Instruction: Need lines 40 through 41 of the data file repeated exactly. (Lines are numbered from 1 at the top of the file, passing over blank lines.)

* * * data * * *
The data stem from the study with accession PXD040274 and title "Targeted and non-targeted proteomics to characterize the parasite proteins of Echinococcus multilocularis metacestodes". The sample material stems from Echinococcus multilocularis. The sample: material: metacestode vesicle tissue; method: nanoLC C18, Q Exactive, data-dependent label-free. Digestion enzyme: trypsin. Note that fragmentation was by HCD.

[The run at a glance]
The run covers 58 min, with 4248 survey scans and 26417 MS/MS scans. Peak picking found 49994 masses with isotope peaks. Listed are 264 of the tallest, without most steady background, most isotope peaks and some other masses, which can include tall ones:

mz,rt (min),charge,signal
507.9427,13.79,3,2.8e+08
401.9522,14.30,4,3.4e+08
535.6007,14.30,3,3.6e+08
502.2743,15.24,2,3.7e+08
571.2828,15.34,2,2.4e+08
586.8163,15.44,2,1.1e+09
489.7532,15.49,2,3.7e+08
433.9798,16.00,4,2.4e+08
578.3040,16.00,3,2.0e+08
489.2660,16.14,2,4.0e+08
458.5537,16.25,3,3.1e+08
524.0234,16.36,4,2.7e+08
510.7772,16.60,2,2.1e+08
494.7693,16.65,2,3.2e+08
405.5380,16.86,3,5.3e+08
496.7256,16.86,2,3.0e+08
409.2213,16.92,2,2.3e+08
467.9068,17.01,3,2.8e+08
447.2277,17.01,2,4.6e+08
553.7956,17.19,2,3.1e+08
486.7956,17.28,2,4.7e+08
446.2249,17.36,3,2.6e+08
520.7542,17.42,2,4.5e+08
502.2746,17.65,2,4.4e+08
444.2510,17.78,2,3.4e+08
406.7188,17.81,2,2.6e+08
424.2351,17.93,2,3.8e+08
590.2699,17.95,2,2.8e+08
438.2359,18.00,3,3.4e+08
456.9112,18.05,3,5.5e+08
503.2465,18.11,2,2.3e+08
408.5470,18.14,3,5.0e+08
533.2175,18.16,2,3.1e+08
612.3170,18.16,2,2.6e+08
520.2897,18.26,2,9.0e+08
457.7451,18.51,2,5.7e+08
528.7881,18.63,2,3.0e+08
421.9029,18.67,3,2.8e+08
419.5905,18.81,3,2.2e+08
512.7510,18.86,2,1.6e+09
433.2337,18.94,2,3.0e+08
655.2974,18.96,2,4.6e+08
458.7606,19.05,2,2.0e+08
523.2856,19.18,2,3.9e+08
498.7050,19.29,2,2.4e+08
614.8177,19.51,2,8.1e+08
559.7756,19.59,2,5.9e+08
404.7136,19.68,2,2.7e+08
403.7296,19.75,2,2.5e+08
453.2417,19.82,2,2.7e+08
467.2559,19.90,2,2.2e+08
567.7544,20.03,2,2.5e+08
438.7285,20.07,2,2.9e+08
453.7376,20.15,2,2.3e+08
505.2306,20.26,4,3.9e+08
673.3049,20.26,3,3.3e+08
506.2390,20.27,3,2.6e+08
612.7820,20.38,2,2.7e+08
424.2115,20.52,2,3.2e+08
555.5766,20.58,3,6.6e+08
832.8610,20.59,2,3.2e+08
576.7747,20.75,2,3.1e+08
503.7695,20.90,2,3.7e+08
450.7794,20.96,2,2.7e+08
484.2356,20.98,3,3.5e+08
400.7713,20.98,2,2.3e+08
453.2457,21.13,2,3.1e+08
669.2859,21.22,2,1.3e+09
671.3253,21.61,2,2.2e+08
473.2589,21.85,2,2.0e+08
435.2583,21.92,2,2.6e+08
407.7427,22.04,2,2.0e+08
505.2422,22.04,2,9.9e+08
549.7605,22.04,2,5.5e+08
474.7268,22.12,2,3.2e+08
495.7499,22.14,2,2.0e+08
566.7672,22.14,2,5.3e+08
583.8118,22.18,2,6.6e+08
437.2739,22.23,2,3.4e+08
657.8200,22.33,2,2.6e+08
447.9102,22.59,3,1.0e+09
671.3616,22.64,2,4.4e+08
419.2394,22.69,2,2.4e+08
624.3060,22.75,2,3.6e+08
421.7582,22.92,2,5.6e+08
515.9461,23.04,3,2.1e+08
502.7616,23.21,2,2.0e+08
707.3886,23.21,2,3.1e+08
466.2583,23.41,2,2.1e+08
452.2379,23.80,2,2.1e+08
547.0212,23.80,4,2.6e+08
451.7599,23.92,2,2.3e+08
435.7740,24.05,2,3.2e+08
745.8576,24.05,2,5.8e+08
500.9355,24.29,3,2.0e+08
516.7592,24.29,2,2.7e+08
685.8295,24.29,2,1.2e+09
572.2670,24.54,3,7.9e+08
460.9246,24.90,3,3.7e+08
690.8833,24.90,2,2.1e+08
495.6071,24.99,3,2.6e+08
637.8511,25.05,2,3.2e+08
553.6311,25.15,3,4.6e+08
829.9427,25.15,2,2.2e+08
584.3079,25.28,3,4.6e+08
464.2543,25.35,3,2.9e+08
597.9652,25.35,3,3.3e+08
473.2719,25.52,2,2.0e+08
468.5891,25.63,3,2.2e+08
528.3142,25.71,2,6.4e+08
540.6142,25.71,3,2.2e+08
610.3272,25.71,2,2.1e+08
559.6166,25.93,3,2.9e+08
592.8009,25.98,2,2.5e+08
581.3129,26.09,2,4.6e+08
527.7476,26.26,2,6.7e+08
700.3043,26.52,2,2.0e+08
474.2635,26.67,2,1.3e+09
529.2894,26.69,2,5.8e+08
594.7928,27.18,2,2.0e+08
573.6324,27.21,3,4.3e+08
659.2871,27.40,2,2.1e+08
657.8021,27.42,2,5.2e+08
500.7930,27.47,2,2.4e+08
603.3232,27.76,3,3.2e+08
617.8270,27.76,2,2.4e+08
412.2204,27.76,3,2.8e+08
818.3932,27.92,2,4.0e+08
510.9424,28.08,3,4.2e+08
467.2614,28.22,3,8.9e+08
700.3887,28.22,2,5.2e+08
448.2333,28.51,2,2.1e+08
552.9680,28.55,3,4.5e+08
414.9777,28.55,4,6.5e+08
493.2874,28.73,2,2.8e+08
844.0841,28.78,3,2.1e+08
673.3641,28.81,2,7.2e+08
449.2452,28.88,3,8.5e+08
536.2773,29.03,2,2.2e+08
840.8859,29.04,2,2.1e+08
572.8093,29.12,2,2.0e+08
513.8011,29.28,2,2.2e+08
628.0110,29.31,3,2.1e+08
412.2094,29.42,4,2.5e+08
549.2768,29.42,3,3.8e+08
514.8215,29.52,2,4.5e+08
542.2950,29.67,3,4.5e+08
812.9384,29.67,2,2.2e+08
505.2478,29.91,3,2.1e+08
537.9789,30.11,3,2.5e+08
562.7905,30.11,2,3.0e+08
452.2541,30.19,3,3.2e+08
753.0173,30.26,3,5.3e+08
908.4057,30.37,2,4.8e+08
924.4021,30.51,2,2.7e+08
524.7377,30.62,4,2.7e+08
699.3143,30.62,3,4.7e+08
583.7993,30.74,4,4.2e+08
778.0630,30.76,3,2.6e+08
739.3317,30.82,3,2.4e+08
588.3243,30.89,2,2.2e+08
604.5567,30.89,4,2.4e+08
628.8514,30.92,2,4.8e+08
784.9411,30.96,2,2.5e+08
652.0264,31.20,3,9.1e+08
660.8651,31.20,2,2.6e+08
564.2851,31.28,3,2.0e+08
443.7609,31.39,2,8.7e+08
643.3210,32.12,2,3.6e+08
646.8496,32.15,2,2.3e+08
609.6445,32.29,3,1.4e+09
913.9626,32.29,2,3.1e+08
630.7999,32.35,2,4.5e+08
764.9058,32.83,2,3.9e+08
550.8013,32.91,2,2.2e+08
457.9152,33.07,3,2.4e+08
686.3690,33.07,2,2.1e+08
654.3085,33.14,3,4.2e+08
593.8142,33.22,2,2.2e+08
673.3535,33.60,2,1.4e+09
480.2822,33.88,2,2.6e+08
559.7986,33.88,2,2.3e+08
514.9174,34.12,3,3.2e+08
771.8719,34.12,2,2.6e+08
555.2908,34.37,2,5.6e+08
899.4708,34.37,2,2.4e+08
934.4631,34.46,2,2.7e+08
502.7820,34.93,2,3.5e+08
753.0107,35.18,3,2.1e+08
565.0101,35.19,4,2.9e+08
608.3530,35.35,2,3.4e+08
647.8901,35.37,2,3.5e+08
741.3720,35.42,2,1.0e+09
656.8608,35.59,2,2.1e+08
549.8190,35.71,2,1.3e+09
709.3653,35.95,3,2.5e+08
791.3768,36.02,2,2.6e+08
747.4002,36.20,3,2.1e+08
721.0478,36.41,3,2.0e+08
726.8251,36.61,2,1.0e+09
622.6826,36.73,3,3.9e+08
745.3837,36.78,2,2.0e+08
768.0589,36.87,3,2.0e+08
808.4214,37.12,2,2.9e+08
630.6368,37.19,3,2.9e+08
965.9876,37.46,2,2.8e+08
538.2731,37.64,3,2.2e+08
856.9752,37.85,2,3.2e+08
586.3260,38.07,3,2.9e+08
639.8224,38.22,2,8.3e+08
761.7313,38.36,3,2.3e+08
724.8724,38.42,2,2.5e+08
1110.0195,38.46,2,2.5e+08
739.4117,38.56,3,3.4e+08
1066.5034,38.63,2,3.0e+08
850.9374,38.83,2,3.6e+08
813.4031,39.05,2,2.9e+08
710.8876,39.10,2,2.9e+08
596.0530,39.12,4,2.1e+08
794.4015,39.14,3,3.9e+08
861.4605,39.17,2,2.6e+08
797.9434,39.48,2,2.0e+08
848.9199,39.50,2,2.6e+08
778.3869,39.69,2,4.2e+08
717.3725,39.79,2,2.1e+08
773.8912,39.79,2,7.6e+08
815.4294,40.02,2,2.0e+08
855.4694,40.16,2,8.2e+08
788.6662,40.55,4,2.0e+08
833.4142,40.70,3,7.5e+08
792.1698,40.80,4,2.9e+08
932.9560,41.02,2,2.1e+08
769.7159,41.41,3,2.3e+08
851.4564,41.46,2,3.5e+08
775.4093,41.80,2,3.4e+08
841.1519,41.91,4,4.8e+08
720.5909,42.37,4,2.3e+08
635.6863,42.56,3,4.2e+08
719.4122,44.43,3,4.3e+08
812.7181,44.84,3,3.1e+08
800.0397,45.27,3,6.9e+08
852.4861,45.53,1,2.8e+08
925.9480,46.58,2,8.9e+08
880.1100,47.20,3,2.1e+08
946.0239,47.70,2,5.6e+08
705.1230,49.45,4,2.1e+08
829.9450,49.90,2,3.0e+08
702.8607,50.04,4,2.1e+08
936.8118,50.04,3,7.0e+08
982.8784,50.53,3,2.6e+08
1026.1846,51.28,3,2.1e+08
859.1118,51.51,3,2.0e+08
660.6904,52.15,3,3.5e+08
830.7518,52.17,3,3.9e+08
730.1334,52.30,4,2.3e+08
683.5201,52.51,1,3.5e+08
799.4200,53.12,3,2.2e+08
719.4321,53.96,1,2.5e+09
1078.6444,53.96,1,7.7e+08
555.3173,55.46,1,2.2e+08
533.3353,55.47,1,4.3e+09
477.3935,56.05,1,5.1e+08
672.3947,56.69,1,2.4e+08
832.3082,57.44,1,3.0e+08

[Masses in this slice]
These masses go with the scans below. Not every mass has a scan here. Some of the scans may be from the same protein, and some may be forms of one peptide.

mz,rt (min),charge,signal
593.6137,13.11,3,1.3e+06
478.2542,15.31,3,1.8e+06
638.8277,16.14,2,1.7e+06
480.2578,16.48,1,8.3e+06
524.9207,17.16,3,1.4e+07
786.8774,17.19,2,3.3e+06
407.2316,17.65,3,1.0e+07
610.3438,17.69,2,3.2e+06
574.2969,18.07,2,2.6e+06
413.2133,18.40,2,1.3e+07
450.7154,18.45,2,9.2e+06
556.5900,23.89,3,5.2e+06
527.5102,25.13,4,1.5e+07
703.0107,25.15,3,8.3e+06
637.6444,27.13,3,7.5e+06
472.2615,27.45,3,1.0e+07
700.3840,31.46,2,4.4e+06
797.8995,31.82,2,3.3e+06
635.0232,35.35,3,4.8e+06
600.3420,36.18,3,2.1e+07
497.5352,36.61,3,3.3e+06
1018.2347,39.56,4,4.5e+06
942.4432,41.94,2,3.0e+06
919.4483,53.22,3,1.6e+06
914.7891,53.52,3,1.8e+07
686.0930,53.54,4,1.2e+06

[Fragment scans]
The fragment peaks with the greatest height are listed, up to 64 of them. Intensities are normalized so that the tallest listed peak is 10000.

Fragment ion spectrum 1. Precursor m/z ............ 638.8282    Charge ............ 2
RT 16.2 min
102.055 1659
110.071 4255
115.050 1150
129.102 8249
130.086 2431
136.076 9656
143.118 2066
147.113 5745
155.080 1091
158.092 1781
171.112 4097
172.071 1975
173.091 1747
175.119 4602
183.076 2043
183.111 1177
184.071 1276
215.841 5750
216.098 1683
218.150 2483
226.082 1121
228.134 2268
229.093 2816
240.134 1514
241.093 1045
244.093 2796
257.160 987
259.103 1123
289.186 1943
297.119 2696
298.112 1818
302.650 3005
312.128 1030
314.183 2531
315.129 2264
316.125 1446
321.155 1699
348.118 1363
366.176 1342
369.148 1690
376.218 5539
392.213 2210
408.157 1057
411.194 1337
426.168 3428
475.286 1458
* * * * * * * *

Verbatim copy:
457.7451,18.51,2,5.7e+08
528.7881,18.63,2,3.0e+08